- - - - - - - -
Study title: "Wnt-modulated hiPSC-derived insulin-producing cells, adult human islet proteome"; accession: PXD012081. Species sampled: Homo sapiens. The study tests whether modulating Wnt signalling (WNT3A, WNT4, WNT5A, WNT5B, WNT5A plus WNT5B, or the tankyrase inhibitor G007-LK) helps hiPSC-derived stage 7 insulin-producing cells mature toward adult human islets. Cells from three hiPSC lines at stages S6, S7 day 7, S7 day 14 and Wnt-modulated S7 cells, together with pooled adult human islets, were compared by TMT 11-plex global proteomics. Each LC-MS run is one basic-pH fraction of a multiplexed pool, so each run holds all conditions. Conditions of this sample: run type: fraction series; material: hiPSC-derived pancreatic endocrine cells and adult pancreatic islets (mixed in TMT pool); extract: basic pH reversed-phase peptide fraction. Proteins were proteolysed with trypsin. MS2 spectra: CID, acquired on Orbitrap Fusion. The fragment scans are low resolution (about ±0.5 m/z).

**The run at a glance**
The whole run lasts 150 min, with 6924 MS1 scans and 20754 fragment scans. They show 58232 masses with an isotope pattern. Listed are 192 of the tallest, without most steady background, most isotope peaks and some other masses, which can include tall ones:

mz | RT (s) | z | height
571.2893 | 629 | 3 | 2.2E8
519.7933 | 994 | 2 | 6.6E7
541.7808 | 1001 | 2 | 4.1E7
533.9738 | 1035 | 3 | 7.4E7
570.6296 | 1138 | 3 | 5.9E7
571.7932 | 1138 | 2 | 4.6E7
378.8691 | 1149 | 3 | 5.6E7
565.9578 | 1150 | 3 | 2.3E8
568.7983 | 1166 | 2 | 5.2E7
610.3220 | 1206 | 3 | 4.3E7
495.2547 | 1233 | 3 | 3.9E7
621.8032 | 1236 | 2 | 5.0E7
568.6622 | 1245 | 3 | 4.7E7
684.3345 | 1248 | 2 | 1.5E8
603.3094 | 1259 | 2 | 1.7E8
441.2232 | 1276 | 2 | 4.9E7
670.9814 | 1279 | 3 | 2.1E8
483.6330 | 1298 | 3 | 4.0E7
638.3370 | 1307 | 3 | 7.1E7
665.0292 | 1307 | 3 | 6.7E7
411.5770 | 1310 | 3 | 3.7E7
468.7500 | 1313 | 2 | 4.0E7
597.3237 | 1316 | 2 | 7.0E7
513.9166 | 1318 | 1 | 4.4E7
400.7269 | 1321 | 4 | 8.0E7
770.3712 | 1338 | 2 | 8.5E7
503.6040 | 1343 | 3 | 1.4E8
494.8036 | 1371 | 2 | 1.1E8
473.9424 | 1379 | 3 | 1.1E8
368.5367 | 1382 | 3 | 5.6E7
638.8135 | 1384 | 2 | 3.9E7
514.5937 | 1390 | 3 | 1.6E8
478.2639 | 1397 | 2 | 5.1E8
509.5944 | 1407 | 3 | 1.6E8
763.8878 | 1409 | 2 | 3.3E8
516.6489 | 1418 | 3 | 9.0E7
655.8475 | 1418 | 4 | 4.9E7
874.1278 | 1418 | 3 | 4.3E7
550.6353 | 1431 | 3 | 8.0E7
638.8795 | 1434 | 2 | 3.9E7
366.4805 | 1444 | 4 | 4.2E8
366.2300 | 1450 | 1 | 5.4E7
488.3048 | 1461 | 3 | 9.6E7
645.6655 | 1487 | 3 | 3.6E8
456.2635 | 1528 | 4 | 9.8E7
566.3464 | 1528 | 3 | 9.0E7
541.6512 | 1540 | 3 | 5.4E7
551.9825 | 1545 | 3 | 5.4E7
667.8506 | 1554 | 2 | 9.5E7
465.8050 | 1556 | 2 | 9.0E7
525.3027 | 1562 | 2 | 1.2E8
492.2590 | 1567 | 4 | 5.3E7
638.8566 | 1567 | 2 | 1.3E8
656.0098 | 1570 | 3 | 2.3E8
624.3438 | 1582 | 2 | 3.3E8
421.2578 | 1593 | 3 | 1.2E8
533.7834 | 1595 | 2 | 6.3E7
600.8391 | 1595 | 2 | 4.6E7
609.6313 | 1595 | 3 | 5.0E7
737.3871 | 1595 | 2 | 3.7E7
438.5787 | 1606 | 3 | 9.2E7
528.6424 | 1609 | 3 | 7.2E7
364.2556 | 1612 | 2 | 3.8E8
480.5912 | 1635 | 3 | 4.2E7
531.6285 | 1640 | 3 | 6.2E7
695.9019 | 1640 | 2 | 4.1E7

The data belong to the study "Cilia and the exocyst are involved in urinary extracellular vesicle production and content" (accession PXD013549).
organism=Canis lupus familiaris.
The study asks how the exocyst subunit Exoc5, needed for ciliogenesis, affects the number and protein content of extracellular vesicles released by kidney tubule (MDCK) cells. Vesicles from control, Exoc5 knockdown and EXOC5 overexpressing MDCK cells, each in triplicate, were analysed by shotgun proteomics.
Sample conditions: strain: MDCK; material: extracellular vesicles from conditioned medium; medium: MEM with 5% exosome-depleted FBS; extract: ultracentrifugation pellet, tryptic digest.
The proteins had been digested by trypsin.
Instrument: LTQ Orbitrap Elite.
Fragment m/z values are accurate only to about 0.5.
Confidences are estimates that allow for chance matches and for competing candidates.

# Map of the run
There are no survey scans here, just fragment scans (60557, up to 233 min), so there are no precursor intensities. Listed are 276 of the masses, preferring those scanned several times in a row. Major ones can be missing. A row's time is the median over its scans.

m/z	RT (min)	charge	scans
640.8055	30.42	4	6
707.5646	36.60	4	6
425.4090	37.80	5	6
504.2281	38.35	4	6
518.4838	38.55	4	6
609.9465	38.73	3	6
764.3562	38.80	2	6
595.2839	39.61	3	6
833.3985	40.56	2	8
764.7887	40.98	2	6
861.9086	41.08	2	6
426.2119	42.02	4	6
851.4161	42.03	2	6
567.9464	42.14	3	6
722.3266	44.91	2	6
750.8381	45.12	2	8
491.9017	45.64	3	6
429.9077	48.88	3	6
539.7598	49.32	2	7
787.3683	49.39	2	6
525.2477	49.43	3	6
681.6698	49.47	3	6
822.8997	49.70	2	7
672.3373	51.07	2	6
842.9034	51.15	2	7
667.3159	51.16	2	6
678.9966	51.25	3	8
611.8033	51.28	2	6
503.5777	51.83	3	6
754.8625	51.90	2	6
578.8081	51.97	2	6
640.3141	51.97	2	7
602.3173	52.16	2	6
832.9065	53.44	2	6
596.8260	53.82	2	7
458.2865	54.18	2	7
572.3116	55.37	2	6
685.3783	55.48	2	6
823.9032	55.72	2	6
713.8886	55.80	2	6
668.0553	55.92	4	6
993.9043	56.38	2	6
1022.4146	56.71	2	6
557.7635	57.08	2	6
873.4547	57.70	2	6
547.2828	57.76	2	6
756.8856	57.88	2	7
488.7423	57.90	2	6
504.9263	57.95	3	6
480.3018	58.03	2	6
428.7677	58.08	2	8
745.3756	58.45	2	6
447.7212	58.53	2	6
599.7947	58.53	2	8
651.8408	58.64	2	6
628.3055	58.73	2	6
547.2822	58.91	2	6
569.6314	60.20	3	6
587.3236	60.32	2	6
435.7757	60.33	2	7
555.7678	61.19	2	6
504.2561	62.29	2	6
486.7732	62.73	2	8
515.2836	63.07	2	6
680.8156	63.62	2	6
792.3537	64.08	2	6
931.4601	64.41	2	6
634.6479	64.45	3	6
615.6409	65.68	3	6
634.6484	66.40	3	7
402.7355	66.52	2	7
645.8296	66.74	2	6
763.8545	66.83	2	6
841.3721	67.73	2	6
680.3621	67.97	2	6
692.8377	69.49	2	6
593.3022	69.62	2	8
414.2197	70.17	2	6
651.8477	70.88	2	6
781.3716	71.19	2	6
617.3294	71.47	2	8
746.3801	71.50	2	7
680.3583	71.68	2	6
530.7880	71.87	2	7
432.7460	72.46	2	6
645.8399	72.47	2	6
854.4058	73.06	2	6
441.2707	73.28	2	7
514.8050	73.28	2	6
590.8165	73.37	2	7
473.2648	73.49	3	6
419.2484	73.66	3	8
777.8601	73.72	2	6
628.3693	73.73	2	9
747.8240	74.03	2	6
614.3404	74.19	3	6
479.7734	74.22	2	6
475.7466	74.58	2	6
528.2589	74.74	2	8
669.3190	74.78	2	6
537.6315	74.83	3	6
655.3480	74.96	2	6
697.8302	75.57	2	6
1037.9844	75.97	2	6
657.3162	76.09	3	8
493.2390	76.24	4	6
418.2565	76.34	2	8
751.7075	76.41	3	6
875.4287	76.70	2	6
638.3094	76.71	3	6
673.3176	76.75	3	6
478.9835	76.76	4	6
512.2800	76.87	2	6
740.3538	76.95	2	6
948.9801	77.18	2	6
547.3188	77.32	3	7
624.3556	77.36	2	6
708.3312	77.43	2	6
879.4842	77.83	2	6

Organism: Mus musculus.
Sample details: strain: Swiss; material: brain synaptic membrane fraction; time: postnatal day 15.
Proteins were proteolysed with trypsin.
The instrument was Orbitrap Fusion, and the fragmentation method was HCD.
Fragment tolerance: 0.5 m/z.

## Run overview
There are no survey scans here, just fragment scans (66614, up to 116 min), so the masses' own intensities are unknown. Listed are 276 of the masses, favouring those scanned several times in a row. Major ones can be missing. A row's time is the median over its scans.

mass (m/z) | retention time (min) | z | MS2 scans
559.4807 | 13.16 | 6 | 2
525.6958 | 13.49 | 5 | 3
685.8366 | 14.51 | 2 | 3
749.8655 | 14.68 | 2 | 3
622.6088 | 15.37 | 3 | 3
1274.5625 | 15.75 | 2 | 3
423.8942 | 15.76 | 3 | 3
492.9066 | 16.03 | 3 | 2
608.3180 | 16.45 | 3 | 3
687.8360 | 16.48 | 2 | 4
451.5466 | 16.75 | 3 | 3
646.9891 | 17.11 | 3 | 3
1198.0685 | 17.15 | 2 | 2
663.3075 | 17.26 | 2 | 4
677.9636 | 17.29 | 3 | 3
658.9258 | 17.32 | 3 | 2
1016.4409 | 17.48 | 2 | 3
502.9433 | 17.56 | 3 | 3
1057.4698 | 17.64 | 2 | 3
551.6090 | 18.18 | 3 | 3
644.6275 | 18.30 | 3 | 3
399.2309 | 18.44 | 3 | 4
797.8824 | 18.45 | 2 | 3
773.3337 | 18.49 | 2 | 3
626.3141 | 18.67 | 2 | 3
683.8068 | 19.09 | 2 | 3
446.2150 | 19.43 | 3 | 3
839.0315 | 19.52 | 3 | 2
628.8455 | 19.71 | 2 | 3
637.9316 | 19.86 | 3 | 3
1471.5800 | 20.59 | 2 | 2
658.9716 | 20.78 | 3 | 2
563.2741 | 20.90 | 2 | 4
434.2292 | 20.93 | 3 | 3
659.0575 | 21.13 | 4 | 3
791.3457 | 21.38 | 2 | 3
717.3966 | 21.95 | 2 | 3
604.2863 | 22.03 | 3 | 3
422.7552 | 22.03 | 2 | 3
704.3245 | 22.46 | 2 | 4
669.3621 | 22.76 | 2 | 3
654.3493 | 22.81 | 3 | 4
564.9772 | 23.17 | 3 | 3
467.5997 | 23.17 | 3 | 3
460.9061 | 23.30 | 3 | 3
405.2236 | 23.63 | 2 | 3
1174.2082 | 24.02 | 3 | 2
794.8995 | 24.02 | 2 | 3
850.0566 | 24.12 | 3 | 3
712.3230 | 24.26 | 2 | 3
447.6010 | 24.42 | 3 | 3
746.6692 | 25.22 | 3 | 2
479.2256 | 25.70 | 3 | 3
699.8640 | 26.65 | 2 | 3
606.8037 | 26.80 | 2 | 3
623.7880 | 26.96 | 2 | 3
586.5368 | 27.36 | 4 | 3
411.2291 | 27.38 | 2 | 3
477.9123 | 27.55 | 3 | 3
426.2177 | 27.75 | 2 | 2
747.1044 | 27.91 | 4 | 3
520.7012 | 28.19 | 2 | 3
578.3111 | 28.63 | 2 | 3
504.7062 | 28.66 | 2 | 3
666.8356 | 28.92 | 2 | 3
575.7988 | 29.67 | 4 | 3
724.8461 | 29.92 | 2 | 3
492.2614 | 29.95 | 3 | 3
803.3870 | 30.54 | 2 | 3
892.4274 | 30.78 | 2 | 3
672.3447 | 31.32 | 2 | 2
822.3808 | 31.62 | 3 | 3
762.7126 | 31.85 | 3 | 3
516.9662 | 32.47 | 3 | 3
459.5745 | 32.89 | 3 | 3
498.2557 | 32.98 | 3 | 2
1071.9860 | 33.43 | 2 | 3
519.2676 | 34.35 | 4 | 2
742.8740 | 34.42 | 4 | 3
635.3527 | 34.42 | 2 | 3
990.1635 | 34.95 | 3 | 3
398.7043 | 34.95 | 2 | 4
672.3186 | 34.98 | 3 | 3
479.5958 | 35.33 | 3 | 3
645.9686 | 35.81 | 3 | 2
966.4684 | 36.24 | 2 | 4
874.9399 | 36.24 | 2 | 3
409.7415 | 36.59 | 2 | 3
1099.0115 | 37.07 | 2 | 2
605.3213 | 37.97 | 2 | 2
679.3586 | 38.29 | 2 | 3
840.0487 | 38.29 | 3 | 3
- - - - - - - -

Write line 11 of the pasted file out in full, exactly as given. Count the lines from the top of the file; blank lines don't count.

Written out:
378.8691 | 1149 | 3 | 5.6E7